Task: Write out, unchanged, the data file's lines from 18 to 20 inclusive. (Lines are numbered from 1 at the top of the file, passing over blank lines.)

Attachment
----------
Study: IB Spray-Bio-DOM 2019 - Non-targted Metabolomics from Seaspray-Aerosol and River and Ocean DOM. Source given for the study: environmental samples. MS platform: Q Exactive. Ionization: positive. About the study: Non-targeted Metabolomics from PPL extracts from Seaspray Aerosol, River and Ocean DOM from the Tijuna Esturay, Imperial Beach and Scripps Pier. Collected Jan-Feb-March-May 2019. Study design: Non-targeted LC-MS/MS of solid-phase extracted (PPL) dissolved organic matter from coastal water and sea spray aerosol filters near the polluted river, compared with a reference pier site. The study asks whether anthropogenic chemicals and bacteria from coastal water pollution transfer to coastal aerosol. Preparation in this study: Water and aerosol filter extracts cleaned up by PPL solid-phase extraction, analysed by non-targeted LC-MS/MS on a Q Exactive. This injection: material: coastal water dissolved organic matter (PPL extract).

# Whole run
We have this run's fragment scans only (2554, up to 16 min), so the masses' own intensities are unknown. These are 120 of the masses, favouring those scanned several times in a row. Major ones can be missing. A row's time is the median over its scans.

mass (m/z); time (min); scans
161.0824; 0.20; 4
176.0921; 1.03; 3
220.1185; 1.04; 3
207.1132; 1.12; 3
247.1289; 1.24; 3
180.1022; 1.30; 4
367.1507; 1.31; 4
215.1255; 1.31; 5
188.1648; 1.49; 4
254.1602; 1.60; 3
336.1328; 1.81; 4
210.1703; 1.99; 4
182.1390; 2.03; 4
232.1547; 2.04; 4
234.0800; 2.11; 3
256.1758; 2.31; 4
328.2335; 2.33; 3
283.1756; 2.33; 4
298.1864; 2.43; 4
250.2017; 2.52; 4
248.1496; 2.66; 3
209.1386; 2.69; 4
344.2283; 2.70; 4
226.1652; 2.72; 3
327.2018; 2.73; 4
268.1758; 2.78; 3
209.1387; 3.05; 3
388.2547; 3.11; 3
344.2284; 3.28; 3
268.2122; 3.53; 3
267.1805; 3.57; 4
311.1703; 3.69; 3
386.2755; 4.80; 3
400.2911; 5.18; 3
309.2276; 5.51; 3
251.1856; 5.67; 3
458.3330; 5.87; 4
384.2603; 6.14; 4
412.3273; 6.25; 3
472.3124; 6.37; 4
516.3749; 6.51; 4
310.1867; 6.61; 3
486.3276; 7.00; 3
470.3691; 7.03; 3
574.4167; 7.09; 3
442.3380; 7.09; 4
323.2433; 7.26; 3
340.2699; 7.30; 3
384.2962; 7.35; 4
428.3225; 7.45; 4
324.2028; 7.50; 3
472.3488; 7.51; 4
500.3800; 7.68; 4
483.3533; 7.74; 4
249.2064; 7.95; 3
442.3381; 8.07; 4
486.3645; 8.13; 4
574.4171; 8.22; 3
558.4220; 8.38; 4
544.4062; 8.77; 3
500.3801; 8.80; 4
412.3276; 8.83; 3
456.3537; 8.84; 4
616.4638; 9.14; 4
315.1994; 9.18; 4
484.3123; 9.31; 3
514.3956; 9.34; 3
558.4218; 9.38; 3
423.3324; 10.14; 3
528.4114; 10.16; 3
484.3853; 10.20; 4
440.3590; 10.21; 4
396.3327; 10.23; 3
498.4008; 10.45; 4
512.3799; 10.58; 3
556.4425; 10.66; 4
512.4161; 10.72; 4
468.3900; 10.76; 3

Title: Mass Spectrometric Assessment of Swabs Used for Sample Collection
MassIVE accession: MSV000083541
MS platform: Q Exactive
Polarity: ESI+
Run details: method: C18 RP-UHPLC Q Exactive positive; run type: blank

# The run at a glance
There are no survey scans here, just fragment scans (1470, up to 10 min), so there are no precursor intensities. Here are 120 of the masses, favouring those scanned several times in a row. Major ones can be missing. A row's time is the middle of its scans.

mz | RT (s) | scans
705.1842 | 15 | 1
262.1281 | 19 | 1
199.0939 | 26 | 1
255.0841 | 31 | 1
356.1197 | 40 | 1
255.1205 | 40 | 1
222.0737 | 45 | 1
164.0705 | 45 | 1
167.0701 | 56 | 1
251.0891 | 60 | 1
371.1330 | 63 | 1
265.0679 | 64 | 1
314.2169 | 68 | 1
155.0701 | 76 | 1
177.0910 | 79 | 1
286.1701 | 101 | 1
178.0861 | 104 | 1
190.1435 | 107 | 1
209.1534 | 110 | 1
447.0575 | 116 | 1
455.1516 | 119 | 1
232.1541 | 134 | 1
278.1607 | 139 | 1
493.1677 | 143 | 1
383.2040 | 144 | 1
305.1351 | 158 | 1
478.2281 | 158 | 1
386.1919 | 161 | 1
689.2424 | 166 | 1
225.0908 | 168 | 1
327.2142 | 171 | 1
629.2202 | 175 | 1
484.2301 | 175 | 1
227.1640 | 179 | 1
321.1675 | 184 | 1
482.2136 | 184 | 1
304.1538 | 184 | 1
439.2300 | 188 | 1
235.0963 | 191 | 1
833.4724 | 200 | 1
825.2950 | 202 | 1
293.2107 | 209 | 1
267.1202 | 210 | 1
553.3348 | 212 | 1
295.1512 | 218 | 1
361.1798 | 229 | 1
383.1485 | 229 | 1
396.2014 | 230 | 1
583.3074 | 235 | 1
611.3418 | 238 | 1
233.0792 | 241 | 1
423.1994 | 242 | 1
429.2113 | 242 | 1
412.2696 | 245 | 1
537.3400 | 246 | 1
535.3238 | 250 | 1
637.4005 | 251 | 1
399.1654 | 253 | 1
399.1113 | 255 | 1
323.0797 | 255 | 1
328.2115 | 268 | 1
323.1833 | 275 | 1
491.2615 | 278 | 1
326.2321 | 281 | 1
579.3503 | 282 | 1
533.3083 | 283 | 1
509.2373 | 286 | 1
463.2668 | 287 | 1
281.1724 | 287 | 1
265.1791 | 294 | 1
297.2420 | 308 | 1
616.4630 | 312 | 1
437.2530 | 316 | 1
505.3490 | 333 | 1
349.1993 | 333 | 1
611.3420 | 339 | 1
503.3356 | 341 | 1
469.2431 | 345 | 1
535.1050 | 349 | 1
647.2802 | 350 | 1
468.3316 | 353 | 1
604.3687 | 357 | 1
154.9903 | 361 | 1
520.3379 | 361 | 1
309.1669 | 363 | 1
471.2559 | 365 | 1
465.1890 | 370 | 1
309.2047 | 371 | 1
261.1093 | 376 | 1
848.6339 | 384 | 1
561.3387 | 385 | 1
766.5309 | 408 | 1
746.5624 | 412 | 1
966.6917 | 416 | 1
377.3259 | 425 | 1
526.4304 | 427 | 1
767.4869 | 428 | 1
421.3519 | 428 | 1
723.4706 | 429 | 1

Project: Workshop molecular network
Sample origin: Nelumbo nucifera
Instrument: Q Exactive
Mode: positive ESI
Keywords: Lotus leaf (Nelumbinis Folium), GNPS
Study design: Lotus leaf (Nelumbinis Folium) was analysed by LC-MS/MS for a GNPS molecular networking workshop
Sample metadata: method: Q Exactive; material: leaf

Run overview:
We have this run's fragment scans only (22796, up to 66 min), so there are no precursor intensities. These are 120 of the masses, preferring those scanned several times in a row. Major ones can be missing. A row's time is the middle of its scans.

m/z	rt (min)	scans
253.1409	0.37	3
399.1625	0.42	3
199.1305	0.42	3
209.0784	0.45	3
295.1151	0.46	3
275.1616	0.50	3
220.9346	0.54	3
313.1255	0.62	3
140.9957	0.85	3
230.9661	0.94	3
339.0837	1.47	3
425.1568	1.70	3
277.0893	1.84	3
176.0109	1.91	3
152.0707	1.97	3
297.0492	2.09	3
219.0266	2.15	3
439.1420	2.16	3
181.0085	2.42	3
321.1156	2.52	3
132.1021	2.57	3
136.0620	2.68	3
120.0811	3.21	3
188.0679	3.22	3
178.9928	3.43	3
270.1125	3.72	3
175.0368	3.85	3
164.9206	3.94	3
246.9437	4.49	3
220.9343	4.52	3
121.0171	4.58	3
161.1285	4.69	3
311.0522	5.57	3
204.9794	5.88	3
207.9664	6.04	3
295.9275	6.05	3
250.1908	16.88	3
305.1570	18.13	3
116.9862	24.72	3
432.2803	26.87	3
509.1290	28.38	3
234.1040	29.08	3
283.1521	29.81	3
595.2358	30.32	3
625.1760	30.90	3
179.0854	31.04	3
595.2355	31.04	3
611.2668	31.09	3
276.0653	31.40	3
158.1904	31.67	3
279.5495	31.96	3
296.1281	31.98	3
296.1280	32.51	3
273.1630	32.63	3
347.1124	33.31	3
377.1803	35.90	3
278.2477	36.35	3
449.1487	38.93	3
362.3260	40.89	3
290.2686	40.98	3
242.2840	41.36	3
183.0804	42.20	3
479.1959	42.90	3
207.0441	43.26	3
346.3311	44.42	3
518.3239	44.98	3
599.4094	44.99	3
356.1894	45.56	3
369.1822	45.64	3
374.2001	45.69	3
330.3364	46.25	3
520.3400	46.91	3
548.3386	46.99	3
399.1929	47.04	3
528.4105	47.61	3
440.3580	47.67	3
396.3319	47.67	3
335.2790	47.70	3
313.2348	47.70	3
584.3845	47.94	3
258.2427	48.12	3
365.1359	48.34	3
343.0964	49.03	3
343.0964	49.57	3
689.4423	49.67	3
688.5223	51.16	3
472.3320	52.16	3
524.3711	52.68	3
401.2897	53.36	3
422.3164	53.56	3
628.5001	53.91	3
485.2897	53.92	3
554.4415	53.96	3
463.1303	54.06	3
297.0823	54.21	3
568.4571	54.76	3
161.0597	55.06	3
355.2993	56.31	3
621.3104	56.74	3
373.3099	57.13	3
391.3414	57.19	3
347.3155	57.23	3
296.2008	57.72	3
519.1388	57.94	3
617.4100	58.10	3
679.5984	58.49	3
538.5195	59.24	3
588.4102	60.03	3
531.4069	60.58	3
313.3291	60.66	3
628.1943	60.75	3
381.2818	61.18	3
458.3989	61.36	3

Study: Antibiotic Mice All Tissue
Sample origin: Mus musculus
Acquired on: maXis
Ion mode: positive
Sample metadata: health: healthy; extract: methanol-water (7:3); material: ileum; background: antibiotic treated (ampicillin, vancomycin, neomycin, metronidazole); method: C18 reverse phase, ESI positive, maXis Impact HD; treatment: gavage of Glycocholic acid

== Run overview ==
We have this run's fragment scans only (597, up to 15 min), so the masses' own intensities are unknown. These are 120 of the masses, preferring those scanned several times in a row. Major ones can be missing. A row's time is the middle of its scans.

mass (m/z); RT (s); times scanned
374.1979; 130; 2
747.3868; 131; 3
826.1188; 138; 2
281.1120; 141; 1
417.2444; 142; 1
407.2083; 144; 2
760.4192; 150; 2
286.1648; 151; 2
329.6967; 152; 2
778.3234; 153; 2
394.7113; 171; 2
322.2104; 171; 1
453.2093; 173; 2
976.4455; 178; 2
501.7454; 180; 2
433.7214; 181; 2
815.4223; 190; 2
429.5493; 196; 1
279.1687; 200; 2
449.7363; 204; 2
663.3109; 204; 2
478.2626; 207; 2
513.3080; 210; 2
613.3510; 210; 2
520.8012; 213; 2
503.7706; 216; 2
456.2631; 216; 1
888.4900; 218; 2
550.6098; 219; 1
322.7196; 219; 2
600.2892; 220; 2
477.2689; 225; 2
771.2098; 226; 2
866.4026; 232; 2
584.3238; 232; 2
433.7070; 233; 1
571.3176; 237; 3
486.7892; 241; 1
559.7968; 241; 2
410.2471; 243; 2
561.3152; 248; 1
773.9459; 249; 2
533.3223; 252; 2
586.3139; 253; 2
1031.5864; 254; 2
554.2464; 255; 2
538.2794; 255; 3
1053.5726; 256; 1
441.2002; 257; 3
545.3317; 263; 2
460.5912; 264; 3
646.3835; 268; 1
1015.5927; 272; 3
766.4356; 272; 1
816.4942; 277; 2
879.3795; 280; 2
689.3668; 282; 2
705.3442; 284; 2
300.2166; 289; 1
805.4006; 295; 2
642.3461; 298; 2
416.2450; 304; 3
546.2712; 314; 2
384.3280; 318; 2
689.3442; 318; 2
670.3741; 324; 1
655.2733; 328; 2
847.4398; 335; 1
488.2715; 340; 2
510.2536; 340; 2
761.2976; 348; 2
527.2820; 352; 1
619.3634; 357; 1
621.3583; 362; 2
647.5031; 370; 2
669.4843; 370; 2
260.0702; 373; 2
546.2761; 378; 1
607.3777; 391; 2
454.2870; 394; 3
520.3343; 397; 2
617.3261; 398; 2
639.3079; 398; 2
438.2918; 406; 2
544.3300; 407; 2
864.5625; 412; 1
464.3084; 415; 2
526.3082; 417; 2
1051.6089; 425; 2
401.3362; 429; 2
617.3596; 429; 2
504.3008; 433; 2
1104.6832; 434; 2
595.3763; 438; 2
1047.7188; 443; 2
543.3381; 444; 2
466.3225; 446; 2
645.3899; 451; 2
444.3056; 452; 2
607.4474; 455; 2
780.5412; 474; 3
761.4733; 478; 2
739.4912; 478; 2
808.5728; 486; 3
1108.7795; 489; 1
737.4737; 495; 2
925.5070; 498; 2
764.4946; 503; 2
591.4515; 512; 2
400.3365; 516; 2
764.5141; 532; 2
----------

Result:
232.1547; 2.04; 4
234.0800; 2.11; 3
256.1758; 2.31; 4